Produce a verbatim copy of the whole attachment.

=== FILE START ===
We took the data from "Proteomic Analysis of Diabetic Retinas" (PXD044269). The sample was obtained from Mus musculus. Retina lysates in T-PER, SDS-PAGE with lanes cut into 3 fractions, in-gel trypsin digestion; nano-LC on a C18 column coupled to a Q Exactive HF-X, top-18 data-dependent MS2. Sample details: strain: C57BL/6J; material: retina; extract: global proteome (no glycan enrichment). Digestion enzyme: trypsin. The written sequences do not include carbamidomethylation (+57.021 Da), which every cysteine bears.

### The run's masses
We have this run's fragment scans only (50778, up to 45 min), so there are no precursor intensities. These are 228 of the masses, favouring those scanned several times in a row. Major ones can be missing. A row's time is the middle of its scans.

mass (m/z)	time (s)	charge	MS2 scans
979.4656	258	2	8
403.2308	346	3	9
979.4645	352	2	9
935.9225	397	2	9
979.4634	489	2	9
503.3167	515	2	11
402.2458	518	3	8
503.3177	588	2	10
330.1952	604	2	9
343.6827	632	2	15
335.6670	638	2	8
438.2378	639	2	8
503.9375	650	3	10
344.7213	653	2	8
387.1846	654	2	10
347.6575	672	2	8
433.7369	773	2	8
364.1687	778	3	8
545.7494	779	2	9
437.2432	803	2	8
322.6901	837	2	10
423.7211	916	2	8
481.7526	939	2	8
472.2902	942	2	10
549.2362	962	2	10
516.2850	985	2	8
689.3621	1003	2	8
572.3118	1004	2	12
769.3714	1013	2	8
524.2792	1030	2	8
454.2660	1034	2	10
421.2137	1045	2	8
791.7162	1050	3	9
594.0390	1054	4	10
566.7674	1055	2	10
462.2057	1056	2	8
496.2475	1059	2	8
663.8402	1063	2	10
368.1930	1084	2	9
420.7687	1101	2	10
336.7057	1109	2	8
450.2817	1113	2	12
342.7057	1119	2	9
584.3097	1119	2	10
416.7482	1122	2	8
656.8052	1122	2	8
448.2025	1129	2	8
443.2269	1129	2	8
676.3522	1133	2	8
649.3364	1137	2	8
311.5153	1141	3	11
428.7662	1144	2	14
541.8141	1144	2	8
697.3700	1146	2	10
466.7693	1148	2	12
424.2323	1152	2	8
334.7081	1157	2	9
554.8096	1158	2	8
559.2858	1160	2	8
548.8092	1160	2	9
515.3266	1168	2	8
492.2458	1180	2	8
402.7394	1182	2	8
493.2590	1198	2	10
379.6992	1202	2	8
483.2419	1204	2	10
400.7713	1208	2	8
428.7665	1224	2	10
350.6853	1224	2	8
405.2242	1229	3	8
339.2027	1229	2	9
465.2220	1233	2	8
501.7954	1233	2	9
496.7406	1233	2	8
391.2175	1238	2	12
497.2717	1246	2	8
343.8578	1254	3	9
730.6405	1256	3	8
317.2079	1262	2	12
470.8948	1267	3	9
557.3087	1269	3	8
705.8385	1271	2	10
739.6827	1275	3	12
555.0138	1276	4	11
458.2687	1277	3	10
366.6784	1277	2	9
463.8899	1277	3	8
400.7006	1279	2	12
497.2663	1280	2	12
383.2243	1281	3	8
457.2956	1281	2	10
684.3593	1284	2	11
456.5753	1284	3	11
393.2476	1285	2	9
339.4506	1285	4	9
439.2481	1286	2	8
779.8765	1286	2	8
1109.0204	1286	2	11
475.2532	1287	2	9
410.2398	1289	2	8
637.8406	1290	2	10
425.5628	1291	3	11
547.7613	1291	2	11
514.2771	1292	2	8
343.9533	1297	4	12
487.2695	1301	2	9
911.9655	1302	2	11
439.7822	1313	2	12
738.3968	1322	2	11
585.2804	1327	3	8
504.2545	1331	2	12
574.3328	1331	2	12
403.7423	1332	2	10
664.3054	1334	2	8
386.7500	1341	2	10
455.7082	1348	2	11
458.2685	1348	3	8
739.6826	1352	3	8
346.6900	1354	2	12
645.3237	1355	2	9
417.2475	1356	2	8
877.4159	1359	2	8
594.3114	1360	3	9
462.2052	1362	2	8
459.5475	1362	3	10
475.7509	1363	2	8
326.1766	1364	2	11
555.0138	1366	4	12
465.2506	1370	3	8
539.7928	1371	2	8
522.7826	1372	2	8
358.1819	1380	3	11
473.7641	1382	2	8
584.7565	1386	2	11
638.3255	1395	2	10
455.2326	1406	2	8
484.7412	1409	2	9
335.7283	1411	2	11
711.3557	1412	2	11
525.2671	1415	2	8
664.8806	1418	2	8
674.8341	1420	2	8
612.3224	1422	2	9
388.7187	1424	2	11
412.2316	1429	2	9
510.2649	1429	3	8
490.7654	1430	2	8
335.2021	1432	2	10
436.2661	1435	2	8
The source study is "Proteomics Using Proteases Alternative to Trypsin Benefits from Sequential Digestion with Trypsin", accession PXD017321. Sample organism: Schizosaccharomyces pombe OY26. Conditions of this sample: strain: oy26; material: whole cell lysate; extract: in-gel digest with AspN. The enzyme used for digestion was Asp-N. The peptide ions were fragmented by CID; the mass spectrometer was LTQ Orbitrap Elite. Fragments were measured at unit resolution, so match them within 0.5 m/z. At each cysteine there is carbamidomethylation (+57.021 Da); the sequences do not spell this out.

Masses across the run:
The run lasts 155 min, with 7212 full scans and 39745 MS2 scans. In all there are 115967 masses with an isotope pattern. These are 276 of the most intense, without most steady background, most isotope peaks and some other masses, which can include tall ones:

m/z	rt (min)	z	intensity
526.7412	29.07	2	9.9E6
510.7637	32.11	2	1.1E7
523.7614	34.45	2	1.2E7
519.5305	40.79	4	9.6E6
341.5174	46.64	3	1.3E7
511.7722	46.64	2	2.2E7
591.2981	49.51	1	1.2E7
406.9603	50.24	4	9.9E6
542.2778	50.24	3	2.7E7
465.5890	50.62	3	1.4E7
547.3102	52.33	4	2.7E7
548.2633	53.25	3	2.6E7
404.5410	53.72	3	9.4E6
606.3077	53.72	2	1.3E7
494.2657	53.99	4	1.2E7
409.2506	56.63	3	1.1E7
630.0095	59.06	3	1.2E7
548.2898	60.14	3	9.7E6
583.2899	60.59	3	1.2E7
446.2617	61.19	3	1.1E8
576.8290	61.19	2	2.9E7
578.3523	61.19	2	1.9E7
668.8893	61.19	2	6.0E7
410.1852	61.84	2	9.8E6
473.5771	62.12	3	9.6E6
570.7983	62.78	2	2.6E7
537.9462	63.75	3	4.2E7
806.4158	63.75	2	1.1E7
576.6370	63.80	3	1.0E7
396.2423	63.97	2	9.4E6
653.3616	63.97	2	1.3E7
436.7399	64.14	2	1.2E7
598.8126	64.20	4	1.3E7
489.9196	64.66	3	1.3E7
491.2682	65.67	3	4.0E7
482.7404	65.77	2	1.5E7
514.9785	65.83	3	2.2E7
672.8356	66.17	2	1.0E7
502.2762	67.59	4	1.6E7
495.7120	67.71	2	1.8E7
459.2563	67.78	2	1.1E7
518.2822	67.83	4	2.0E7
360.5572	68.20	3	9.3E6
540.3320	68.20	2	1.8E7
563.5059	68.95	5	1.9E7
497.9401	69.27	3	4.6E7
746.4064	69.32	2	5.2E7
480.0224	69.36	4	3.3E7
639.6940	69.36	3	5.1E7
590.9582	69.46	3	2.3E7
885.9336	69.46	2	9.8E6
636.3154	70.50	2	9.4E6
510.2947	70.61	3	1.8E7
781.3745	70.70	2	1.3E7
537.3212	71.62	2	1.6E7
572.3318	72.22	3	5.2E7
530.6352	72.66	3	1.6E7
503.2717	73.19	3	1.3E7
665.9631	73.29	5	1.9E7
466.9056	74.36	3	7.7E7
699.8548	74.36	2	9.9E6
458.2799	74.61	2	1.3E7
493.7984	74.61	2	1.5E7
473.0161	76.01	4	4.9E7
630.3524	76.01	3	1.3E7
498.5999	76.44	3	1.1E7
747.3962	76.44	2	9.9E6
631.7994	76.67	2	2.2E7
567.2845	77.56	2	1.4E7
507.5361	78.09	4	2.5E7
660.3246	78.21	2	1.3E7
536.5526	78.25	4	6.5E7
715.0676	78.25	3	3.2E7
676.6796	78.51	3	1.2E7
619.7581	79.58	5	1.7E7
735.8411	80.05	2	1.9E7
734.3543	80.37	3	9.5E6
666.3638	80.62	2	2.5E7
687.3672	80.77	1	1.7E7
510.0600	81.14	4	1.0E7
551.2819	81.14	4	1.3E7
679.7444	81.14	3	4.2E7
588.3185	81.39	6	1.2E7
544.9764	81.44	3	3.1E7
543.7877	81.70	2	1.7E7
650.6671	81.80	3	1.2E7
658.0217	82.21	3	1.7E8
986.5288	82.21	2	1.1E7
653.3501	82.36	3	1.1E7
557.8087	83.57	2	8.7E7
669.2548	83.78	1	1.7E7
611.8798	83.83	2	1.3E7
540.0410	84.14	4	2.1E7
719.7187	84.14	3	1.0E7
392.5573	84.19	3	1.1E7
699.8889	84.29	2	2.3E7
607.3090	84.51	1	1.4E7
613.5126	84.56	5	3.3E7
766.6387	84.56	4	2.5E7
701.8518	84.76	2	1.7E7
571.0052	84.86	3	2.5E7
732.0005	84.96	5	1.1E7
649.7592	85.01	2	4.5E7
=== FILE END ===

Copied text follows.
We took the data from "Proteomic Analysis of Diabetic Retinas" (PXD044269). The sample was obtained from Mus musculus. Retina lysates in T-PER, SDS-PAGE with lanes cut into 3 fractions, in-gel trypsin digestion; nano-LC on a C18 column coupled to a Q Exactive HF-X, top-18 data-dependent MS2. Sample details: strain: C57BL/6J; material: retina; extract: global proteome (no glycan enrichment). Digestion enzyme: trypsin. The written sequences do not include carbamidomethylation (+57.021 Da), which every cysteine bears.

### The run's masses
We have this run's fragment scans only (50778, up to 45 min), so there are no precursor intensities. These are 228 of the masses, favouring those scanned several times in a row. Major ones can be missing. A row's time is the middle of its scans.

mass (m/z)	time (s)	charge	MS2 scans
979.4656	258	2	8
403.2308	346	3	9
979.4645	352	2	9
935.9225	397	2	9
979.4634	489	2	9
503.3167	515	2	11
402.2458	518	3	8
503.3177	588	2	10
330.1952	604	2	9
343.6827	632	2	15
335.6670	638	2	8
438.2378	639	2	8
503.9375	650	3	10
344.7213	653	2	8
387.1846	654	2	10
347.6575	672	2	8
433.7369	773	2	8
364.1687	778	3	8
545.7494	779	2	9
437.2432	803	2	8
322.6901	837	2	10
423.7211	916	2	8
481.7526	939	2	8
472.2902	942	2	10
549.2362	962	2	10
516.2850	985	2	8
689.3621	1003	2	8
572.3118	1004	2	12
769.3714	1013	2	8
524.2792	1030	2	8
454.2660	1034	2	10
421.2137	1045	2	8
791.7162	1050	3	9
594.0390	1054	4	10
566.7674	1055	2	10
462.2057	1056	2	8
496.2475	1059	2	8
663.8402	1063	2	10
368.1930	1084	2	9
420.7687	1101	2	10
336.7057	1109	2	8
450.2817	1113	2	12
342.7057	1119	2	9
584.3097	1119	2	10
416.7482	1122	2	8
656.8052	1122	2	8
448.2025	1129	2	8
443.2269	1129	2	8
676.3522	1133	2	8
649.3364	1137	2	8
311.5153	1141	3	11
428.7662	1144	2	14
541.8141	1144	2	8
697.3700	1146	2	10
466.7693	1148	2	12
424.2323	1152	2	8
334.7081	1157	2	9
554.8096	1158	2	8
559.2858	1160	2	8
548.8092	1160	2	9
515.3266	1168	2	8
492.2458	1180	2	8
402.7394	1182	2	8
493.2590	1198	2	10
379.6992	1202	2	8
483.2419	1204	2	10
400.7713	1208	2	8
428.7665	1224	2	10
350.6853	1224	2	8
405.2242	1229	3	8
339.2027	1229	2	9
465.2220	1233	2	8
501.7954	1233	2	9
496.7406	1233	2	8
391.2175	1238	2	12
497.2717	1246	2	8
343.8578	1254	3	9
730.6405	1256	3	8
317.2079	1262	2	12
470.8948	1267	3	9
557.3087	1269	3	8
705.8385	1271	2	10
739.6827	1275	3	12
555.0138	1276	4	11
458.2687	1277	3	10
366.6784	1277	2	9
463.8899	1277	3	8
400.7006	1279	2	12
497.2663	1280	2	12
383.2243	1281	3	8
457.2956	1281	2	10
684.3593	1284	2	11
456.5753	1284	3	11
393.2476	1285	2	9
339.4506	1285	4	9
439.2481	1286	2	8
779.8765	1286	2	8
1109.0204	1286	2	11
475.2532	1287	2	9
410.2398	1289	2	8
637.8406	1290	2	10
425.5628	1291	3	11
547.7613	1291	2	11
514.2771	1292	2	8
343.9533	1297	4	12
487.2695	1301	2	9
911.9655	1302	2	11
439.7822	1313	2	12
738.3968	1322	2	11
585.2804	1327	3	8
504.2545	1331	2	12
574.3328	1331	2	12
403.7423	1332	2	10
664.3054	1334	2	8
386.7500	1341	2	10
455.7082	1348	2	11
458.2685	1348	3	8
739.6826	1352	3	8
346.6900	1354	2	12
645.3237	1355	2	9
417.2475	1356	2	8
877.4159	1359	2	8
594.3114	1360	3	9
462.2052	1362	2	8
459.5475	1362	3	10
475.7509	1363	2	8
326.1766	1364	2	11
555.0138	1366	4	12
465.2506	1370	3	8
539.7928	1371	2	8
522.7826	1372	2	8
358.1819	1380	3	11
473.7641	1382	2	8
584.7565	1386	2	11
638.3255	1395	2	10
455.2326	1406	2	8
484.7412	1409	2	9
335.7283	1411	2	11
711.3557	1412	2	11
525.2671	1415	2	8
664.8806	1418	2	8
674.8341	1420	2	8
612.3224	1422	2	9
388.7187	1424	2	11
412.2316	1429	2	9
510.2649	1429	3	8
490.7654	1430	2	8
335.2021	1432	2	10
436.2661	1435	2	8
The source study is "Proteomics Using Proteases Alternative to Trypsin Benefits from Sequential Digestion with Trypsin", accession PXD017321. Sample organism: Schizosaccharomyces pombe OY26. Conditions of this sample: strain: oy26; material: whole cell lysate; extract: in-gel digest with AspN. The enzyme used for digestion was Asp-N. The peptide ions were fragmented by CID; the mass spectrometer was LTQ Orbitrap Elite. Fragments were measured at unit resolution, so match them within 0.5 m/z. At each cysteine there is carbamidomethylation (+57.021 Da); the sequences do not spell this out.

Masses across the run:
The run lasts 155 min, with 7212 full scans and 39745 MS2 scans. In all there are 115967 masses with an isotope pattern. These are 276 of the most intense, without most steady background, most isotope peaks and some other masses, which can include tall ones:

m/z	rt (min)	z	intensity
526.7412	29.07	2	9.9E6
510.7637	32.11	2	1.1E7
523.7614	34.45	2	1.2E7
519.5305	40.79	4	9.6E6
341.5174	46.64	3	1.3E7
511.7722	46.64	2	2.2E7
591.2981	49.51	1	1.2E7
406.9603	50.24	4	9.9E6
542.2778	50.24	3	2.7E7
465.5890	50.62	3	1.4E7
547.3102	52.33	4	2.7E7
548.2633	53.25	3	2.6E7
404.5410	53.72	3	9.4E6
606.3077	53.72	2	1.3E7
494.2657	53.99	4	1.2E7
409.2506	56.63	3	1.1E7
630.0095	59.06	3	1.2E7
548.2898	60.14	3	9.7E6
583.2899	60.59	3	1.2E7
446.2617	61.19	3	1.1E8
576.8290	61.19	2	2.9E7
578.3523	61.19	2	1.9E7
668.8893	61.19	2	6.0E7
410.1852	61.84	2	9.8E6
473.5771	62.12	3	9.6E6
570.7983	62.78	2	2.6E7
537.9462	63.75	3	4.2E7
806.4158	63.75	2	1.1E7
576.6370	63.80	3	1.0E7
396.2423	63.97	2	9.4E6
653.3616	63.97	2	1.3E7
436.7399	64.14	2	1.2E7
598.8126	64.20	4	1.3E7
489.9196	64.66	3	1.3E7
491.2682	65.67	3	4.0E7
482.7404	65.77	2	1.5E7
514.9785	65.83	3	2.2E7
672.8356	66.17	2	1.0E7
502.2762	67.59	4	1.6E7
495.7120	67.71	2	1.8E7
459.2563	67.78	2	1.1E7
518.2822	67.83	4	2.0E7
360.5572	68.20	3	9.3E6
540.3320	68.20	2	1.8E7
563.5059	68.95	5	1.9E7
497.9401	69.27	3	4.6E7
746.4064	69.32	2	5.2E7
480.0224	69.36	4	3.3E7
639.6940	69.36	3	5.1E7
590.9582	69.46	3	2.3E7
885.9336	69.46	2	9.8E6
636.3154	70.50	2	9.4E6
510.2947	70.61	3	1.8E7
781.3745	70.70	2	1.3E7
537.3212	71.62	2	1.6E7
572.3318	72.22	3	5.2E7
530.6352	72.66	3	1.6E7
503.2717	73.19	3	1.3E7
665.9631	73.29	5	1.9E7
466.9056	74.36	3	7.7E7
699.8548	74.36	2	9.9E6
458.2799	74.61	2	1.3E7
493.7984	74.61	2	1.5E7
473.0161	76.01	4	4.9E7
630.3524	76.01	3	1.3E7
498.5999	76.44	3	1.1E7
747.3962	76.44	2	9.9E6
631.7994	76.67	2	2.2E7
567.2845	77.56	2	1.4E7
507.5361	78.09	4	2.5E7
660.3246	78.21	2	1.3E7
536.5526	78.25	4	6.5E7
715.0676	78.25	3	3.2E7
676.6796	78.51	3	1.2E7
619.7581	79.58	5	1.7E7
735.8411	80.05	2	1.9E7
734.3543	80.37	3	9.5E6
666.3638	80.62	2	2.5E7
687.3672	80.77	1	1.7E7
510.0600	81.14	4	1.0E7
551.2819	81.14	4	1.3E7
679.7444	81.14	3	4.2E7
588.3185	81.39	6	1.2E7
544.9764	81.44	3	3.1E7
543.7877	81.70	2	1.7E7
650.6671	81.80	3	1.2E7
658.0217	82.21	3	1.7E8
986.5288	82.21	2	1.1E7
653.3501	82.36	3	1.1E7
557.8087	83.57	2	8.7E7
669.2548	83.78	1	1.7E7
611.8798	83.83	2	1.3E7
540.0410	84.14	4	2.1E7
719.7187	84.14	3	1.0E7
392.5573	84.19	3	1.1E7
699.8889	84.29	2	2.3E7
607.3090	84.51	1	1.4E7
613.5126	84.56	5	3.3E7
766.6387	84.56	4	2.5E7
701.8518	84.76	2	1.7E7
571.0052	84.86	3	2.5E7
732.0005	84.96	5	1.1E7
649.7592	85.01	2	4.5E7